Requirements of equity award Tax Registration: All equity plans offered in China must be registered with the company’s in-charge tax bureau(s) prior to the roll out of the equity plan. Failure to fulfil this regulatory requirement would result in penalties to the company and further disqualify participants from adopting the preferential tax treatment on equity gains. Beijing tax bureaus have started adopting formal procedures under which a list of documents are requested for review and approval purposes. Some Beijing tax bureaus have also set for on-site review with company/authorized agent to conduct a thorough review of the documents submitted in order to complete registration. Shanghai province have been seeing increasing number of penalty instances for failure or untimely registration of plans. Provincial tax bureaus have also set a standardized processes for tax registration and on-going reporting requirements. Conclusion: Any company offering equity plans in China are required to evaluate the potential risks of unregistered plans or monitor the need for re- registering plans and adhere to increased compliance.

26 French 2013 Finance Bill – Impacts to Taxation of Equity Awards and Capital Gains
Background: On 29 December 2012, France’s Constitutional Court issued its decision on measures in the 2013 Finance Law, concluding that all the measures affecting companies were valid, but striking down some controversial provisions relating to individuals. 75% Tax: The Constitutional Court struck down the 75% tax on professional income over EUR 1 million. Re-proposal of a similar tax for 2013 income may occur. Impact to French tax qualified equity awards (employees): Flat preferential rates will continue to apply for awards granted before September 28, New income and social surtax rates will apply to awards granted on or after September 28, 2012: Changes implied by the Financial Act for 2013 Qualified Awards (Granted as of ) - Taxes Paid at Sale Non-Qualified - Taxes Paid at Taxable Event Income Tax Up to 45% Additional Social Taxes 8% (of which 5.1% will be deductible) Employee social contribution from 23% to 8.85% (rate decreases as earnings increase) 10% (sales after Aug. 17,2012) High Income Contribution 3% or 4% High income contribution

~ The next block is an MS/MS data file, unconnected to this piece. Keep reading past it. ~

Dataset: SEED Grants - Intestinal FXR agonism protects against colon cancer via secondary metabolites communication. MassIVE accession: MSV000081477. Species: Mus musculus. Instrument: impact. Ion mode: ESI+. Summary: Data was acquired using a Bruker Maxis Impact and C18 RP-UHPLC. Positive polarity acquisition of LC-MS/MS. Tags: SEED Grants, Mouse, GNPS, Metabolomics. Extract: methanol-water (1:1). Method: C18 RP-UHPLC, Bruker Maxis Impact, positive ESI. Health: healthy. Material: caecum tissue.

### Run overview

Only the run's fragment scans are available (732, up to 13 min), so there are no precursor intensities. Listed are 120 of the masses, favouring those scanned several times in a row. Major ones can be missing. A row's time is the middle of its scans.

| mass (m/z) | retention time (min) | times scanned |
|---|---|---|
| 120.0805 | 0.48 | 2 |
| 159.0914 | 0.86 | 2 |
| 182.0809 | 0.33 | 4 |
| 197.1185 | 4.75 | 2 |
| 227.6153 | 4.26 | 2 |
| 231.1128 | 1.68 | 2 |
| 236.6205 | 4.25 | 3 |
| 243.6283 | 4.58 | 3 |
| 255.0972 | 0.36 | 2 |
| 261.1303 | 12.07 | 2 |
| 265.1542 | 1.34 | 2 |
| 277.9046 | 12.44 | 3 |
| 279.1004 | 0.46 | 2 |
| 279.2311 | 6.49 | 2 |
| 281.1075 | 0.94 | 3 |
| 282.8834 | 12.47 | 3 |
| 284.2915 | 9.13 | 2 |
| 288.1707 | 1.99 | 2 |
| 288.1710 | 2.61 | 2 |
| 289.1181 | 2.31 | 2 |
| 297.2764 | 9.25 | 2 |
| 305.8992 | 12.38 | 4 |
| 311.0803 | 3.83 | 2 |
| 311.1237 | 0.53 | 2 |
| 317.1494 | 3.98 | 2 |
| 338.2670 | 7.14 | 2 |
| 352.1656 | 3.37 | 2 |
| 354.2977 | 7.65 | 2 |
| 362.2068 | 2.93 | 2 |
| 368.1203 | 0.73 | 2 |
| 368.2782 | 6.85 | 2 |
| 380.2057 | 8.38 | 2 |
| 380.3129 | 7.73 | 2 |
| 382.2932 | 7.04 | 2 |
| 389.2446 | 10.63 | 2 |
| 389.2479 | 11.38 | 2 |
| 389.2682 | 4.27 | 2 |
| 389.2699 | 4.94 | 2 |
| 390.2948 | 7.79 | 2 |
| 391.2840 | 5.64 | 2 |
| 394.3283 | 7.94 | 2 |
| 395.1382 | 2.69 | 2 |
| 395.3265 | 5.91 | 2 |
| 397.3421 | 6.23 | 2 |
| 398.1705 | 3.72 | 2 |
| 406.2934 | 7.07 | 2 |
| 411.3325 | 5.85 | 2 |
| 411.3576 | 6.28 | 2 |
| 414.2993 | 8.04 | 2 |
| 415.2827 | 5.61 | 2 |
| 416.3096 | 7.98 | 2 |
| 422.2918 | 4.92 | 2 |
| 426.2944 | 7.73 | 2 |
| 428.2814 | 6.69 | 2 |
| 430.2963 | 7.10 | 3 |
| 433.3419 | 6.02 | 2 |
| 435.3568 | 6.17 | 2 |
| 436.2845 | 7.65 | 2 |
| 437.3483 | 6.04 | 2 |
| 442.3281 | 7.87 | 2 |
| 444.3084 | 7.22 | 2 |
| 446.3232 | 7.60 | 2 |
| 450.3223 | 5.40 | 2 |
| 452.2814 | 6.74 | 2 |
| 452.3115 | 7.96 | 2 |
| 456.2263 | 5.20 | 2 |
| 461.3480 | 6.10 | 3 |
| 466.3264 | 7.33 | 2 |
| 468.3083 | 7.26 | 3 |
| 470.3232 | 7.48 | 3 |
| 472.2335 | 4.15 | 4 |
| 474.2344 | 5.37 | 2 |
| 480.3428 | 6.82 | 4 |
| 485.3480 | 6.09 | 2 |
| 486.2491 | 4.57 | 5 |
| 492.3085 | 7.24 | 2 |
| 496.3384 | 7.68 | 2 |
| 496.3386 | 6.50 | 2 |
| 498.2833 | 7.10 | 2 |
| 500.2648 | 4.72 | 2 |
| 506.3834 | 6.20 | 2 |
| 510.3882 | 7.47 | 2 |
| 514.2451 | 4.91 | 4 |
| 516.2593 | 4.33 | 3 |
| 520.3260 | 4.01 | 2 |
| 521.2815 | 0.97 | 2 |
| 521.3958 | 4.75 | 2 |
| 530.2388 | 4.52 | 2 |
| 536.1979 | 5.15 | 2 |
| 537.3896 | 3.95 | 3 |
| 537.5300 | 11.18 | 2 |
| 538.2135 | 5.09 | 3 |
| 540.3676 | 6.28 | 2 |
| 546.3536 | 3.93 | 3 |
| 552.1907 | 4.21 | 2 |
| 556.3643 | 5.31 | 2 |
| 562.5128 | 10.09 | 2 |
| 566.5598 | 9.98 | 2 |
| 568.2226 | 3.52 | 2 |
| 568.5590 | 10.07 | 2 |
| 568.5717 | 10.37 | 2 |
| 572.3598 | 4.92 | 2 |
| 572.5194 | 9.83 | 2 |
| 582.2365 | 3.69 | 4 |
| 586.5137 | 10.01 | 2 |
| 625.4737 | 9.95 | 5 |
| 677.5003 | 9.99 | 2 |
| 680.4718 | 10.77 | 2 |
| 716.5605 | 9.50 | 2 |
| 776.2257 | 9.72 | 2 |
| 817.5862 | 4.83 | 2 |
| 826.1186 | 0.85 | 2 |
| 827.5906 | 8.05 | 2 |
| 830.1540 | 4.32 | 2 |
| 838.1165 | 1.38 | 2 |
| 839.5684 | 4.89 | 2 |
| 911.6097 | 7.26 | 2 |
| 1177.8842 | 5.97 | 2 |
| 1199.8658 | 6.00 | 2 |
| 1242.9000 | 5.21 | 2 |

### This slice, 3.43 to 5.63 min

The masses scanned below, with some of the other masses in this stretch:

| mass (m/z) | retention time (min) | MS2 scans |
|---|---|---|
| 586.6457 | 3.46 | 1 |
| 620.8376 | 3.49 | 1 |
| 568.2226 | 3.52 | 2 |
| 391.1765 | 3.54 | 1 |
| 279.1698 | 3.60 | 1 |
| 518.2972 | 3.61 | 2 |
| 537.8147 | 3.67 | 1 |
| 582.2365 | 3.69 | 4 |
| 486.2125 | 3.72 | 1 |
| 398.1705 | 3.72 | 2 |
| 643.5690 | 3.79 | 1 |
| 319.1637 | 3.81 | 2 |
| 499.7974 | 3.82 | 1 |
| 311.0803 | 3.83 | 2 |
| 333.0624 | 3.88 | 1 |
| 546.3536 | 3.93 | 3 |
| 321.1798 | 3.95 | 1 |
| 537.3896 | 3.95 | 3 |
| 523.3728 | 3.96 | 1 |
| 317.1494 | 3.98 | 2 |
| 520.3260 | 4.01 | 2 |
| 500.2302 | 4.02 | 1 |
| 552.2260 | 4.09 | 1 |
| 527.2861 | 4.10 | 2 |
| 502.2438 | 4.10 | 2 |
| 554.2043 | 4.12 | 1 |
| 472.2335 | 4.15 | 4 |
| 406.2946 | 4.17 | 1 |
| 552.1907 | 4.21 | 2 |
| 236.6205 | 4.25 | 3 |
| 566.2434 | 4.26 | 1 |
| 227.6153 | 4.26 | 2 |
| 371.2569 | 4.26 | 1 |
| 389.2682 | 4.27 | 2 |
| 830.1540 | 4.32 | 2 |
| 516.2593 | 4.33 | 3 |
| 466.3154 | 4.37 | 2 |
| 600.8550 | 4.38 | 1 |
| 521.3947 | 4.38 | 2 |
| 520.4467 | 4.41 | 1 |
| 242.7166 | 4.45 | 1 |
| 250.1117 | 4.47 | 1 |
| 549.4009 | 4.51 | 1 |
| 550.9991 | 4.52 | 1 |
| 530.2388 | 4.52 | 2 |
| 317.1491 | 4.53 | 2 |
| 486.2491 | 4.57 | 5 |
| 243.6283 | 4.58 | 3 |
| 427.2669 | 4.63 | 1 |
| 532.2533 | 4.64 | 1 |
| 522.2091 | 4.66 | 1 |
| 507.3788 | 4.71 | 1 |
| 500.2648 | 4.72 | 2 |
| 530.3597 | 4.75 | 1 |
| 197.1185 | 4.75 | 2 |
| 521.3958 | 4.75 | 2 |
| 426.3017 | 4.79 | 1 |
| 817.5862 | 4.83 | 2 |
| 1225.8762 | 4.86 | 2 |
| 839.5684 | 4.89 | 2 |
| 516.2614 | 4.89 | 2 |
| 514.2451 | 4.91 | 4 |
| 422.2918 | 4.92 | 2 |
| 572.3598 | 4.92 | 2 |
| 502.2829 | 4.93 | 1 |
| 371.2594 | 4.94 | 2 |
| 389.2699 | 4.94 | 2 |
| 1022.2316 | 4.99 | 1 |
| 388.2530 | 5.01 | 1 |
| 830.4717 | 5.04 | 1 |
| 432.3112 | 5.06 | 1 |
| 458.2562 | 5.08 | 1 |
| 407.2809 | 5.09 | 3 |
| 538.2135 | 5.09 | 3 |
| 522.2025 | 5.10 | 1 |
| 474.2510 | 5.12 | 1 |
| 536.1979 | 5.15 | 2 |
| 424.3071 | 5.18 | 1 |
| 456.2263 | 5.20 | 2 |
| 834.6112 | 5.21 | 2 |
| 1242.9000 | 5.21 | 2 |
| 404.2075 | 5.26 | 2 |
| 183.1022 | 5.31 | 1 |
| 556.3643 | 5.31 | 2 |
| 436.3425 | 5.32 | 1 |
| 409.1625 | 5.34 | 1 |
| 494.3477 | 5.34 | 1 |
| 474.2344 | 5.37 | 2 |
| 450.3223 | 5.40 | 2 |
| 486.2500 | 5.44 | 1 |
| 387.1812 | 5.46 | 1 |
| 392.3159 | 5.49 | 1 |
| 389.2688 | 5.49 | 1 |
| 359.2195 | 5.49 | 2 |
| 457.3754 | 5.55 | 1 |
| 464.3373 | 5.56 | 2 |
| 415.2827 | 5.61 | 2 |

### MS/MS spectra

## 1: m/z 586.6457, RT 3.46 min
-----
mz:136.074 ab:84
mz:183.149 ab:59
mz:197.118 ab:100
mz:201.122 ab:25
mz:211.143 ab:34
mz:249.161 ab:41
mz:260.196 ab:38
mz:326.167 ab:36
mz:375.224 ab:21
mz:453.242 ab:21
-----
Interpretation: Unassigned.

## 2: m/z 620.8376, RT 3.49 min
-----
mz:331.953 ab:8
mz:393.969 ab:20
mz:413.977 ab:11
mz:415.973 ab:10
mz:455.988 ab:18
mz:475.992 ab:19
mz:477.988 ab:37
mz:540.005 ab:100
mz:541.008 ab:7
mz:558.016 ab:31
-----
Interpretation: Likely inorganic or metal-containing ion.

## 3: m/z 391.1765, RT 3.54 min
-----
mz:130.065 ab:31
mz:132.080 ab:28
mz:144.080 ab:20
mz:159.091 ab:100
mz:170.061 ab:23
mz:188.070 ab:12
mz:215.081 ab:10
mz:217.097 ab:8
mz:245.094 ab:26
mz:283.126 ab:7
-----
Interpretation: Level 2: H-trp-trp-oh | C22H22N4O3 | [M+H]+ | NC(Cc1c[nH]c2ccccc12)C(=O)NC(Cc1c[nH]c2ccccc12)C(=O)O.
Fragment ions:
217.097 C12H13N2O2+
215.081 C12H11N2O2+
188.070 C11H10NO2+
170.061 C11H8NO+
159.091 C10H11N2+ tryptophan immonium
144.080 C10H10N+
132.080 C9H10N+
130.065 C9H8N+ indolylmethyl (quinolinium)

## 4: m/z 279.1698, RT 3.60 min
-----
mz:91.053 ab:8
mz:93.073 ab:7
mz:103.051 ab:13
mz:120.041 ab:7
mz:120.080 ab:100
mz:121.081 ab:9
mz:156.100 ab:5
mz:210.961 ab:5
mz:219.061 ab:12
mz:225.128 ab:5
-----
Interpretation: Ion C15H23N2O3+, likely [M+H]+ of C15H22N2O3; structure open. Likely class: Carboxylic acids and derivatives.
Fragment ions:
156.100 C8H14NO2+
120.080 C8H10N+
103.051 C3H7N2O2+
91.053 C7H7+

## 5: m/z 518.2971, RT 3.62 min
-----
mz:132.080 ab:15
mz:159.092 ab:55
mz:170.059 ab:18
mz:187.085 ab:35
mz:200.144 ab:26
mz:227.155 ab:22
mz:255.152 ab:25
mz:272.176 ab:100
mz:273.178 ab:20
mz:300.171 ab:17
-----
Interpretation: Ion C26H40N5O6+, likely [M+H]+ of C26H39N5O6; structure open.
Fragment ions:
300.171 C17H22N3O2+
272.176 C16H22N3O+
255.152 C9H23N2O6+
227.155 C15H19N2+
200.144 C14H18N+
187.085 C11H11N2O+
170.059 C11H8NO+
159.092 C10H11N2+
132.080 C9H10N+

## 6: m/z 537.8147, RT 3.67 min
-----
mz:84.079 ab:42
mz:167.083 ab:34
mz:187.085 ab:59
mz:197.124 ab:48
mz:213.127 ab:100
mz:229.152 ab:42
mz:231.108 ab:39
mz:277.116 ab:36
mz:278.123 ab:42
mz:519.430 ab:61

27 French 2013 Finance Bill – Impacts to Taxation of Equity Awards and Capital Gains